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Answers To Your Questions On Black Holes

Our Monday, March 2, 2015 hour on surprising new discoveries on black holes lead many of you to ask some pretty expansive questions on our website during and after the show. We couldn't answer them all (and we really couldn't — we had to turn to our expert guests for that) but  Priyamvada Natarajan, professor of astronomy and physics at Yale University, offered to answer some of your questions on black hole science and mystery here.


 Beetlegues is 600 light years away from us.  Will Beetlegues turn into a black hole after it explodes?

The mass of Betelguese is 7.7 times the mass of the sun. So upon exhausting burning all the hydrogen that is powering the star it will eject the outer envelope as a planetary nebula and then leave behind a white dwarf star. Alas! this one will not explode and leave a black hole behind.

We can see stars, planets, nebula, comments, satellites with the naked eye.  Can't see black holes with the naked eye?

First of all, we can only see astronomical objects that are either very close by or incredibly bright with the naked eye. For example, we see comets only when they swing by real close, for most of the time that comets are whizzing around, we dont see them. There are no black holes close enough that we can see the gas swirling into it by naked eye.

The nearest black hole to us is the one in the center of the Milky Way and that is 100,000 light years away.

What happens when one black hole reaches another?

When two black holes get real close and collide they merge together and form a bigger more massive black hole. The dying gasps of these colliding black holes releases gravitational radiation. Here is a link to a movie from a simulation of what happens with two black holes merge.

With this discovery what kind of upward limit can we put on the size of a black hole now and what effect does this object have on the space around it?

Well there is scientific work on how the upper limit can be estimated for black holes at any given cosmic epoch. As for the impact of the black hole on spacetime - take a look at this artists' impression. Black holes cause a puncture in spacetime as opposed to gentler bumps that less compact objects like our Sun create.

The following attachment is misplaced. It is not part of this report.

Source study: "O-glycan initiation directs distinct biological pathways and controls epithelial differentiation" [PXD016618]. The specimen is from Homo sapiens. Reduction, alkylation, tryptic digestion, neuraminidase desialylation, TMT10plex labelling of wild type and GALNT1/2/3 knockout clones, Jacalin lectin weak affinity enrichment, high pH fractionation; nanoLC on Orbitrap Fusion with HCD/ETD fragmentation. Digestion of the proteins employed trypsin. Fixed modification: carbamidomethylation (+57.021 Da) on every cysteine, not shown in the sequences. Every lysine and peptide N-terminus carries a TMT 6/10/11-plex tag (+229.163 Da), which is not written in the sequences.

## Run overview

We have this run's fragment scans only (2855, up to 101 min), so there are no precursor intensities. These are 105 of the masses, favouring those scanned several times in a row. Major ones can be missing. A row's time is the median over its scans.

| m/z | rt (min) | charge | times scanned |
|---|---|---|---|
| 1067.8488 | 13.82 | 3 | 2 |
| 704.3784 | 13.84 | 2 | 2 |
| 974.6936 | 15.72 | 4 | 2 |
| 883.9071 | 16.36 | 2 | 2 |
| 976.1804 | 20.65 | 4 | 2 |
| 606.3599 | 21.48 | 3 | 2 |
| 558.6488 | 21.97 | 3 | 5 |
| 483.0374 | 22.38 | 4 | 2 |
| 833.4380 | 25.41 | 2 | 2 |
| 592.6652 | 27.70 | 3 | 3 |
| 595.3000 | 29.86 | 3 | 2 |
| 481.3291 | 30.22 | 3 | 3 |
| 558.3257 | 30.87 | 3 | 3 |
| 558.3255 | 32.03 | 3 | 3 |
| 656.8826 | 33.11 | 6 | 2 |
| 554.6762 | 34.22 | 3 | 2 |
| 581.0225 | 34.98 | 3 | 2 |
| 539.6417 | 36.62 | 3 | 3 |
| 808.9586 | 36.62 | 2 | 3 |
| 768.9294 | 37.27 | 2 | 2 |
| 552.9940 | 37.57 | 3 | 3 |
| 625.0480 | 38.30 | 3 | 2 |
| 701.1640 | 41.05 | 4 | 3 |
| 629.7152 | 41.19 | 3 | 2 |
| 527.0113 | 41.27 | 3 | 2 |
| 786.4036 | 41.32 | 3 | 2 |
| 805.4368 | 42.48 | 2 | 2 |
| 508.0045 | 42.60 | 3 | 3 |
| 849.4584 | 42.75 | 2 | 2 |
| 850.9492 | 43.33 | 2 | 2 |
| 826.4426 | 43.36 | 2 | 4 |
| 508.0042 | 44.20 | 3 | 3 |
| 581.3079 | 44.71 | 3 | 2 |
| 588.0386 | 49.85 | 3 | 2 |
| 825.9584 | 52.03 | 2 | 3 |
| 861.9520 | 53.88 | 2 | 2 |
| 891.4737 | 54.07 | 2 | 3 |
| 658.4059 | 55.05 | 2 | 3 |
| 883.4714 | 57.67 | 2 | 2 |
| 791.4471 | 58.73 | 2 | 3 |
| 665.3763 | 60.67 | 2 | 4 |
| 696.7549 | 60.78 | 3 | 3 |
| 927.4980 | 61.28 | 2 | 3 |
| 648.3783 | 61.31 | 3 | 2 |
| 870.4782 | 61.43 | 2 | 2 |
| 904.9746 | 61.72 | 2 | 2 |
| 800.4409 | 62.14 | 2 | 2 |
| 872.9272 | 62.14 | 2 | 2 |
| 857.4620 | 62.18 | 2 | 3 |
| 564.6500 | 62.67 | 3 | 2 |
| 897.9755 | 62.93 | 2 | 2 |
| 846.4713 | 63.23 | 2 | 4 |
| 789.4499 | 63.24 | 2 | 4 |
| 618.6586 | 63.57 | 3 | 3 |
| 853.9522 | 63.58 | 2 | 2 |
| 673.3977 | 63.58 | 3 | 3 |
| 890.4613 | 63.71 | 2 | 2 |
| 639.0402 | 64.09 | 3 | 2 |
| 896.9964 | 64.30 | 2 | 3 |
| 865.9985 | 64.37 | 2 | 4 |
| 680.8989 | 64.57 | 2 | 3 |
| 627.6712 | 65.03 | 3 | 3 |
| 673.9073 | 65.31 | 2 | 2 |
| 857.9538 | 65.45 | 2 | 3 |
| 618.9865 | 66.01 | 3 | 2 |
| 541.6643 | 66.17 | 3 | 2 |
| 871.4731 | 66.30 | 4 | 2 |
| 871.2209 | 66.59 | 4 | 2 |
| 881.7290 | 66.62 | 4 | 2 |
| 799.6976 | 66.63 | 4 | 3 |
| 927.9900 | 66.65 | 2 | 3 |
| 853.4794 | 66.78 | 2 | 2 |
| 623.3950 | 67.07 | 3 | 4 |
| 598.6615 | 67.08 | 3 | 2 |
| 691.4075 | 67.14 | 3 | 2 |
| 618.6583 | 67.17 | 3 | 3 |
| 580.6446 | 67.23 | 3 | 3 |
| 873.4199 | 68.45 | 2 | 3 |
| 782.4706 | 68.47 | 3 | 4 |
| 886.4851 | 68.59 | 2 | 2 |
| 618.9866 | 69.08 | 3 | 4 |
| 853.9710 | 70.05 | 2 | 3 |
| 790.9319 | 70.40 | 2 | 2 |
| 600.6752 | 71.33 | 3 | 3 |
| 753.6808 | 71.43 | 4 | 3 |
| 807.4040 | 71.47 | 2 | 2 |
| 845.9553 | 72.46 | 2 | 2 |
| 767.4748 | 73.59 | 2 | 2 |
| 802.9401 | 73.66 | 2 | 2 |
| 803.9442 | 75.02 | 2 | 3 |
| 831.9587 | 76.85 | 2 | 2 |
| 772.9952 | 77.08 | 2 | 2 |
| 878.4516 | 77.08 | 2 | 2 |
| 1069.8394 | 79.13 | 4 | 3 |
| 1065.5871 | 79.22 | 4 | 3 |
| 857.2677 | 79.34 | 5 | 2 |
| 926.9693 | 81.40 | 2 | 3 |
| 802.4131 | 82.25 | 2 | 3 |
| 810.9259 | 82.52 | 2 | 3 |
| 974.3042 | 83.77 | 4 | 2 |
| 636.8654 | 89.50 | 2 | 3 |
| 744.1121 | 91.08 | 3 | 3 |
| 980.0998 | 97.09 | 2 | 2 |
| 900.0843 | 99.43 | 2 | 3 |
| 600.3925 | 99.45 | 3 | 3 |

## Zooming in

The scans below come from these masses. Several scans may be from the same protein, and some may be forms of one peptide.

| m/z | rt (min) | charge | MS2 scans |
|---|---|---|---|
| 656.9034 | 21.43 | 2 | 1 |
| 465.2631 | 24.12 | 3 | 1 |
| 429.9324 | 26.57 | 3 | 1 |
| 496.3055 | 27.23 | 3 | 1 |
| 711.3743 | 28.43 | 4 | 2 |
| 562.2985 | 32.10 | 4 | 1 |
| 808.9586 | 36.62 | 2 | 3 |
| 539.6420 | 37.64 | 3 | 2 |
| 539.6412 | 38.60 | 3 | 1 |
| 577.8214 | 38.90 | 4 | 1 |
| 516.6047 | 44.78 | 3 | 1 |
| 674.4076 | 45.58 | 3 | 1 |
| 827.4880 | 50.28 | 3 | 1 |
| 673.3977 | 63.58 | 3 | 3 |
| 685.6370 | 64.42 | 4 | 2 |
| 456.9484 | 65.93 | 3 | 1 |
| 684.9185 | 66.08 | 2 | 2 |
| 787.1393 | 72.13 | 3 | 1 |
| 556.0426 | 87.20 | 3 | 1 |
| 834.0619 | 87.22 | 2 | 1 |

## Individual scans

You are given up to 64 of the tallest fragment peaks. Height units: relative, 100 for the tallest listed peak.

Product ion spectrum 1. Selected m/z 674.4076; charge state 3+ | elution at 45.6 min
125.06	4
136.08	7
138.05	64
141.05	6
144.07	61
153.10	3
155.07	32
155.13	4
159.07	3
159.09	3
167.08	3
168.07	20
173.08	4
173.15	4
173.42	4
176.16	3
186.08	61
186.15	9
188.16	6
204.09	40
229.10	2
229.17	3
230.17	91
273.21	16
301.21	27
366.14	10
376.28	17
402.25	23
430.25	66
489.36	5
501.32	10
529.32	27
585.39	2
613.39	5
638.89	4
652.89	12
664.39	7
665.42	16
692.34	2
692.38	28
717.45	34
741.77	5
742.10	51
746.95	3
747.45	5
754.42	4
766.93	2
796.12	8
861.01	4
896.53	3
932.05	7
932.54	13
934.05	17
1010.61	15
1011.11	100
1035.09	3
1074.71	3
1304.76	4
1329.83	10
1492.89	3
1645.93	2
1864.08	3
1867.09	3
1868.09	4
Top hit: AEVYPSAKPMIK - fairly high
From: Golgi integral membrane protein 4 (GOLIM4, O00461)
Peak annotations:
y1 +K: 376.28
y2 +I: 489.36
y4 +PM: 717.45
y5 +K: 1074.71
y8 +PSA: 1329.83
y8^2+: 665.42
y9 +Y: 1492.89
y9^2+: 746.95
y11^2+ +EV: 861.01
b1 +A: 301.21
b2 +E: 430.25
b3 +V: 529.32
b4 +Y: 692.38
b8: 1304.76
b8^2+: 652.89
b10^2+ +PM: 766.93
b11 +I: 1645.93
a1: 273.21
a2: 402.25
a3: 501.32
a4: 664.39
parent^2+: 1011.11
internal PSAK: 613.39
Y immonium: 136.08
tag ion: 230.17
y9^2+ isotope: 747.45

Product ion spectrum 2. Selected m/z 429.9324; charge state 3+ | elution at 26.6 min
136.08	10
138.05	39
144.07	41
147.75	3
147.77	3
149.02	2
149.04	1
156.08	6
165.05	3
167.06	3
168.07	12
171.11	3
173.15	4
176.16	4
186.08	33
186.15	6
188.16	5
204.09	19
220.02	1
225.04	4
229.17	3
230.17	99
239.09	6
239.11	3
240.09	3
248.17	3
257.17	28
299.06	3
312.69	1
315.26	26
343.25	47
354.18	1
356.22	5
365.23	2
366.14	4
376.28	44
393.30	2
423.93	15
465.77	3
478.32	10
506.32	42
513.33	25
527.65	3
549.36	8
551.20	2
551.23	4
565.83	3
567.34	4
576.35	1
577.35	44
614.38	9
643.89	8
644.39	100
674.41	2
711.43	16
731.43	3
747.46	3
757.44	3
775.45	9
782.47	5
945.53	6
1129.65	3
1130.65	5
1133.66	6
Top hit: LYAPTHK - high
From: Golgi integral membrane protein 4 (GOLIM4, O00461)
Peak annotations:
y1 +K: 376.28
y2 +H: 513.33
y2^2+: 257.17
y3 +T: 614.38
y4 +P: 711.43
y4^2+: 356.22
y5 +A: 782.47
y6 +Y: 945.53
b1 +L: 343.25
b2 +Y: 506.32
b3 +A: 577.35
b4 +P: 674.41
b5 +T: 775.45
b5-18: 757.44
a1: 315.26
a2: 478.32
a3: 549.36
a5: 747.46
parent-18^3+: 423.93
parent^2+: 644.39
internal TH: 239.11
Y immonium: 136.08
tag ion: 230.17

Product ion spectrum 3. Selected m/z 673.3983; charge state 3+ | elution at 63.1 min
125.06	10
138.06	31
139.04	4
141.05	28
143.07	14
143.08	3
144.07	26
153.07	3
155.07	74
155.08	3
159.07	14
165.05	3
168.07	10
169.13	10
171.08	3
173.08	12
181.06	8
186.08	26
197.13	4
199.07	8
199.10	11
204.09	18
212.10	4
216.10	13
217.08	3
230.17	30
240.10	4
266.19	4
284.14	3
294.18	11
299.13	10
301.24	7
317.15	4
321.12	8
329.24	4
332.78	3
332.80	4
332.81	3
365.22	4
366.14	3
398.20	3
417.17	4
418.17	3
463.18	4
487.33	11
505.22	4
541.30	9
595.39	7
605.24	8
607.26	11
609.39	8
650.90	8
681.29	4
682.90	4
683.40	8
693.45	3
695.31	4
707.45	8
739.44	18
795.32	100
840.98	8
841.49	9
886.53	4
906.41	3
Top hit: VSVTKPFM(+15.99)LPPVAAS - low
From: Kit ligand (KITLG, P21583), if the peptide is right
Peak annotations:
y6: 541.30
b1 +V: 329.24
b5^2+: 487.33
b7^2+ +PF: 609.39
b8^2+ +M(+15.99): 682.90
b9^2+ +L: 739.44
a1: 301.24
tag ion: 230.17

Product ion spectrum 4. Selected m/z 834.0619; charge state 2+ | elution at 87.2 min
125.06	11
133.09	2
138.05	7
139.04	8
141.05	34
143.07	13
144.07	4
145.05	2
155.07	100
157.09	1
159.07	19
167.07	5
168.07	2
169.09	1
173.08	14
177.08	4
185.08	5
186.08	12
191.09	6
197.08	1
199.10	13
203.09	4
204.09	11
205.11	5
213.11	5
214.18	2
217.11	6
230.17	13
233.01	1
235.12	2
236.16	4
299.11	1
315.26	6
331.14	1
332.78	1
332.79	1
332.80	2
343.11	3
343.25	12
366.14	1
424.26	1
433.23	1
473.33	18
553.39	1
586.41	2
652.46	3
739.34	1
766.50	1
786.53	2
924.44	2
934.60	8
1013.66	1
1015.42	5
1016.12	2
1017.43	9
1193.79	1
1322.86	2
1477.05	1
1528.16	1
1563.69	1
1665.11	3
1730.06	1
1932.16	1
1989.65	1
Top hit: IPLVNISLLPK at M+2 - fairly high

This is sooooooo much bigger than our sun, which is already beyond our capabilities to appreciate its size. What else might be lurking in the cosmos that hasn't been spotted yet???

Exactly! these sizes and scales are so unfathomable to us given our daily experience. Who knows what kind of exotic object is lurking out there in deep space waiting for us to discover it.....

The guests say that black holes exist. But are the real or are they just a name given to what we can observe, and explain using the physics we know.

Well, they are real as in that we detect the indelible impact they have around them. Black holes exist as their intense gravity (that warps the space-time fabric around them) affects the motions of stars and gas in their vicinity and additionally they also cause the bending of light. All of these impacts that they make are observed - we have empirical data and evidence. Take for instance this movie of the motions of the stars at the center of the Milky Way.

Is there any evidence or example of the other end of a black hole within our universe?

No there is no current evidence for a wormhole, empirical evidence that is, although it is mathematically allowed.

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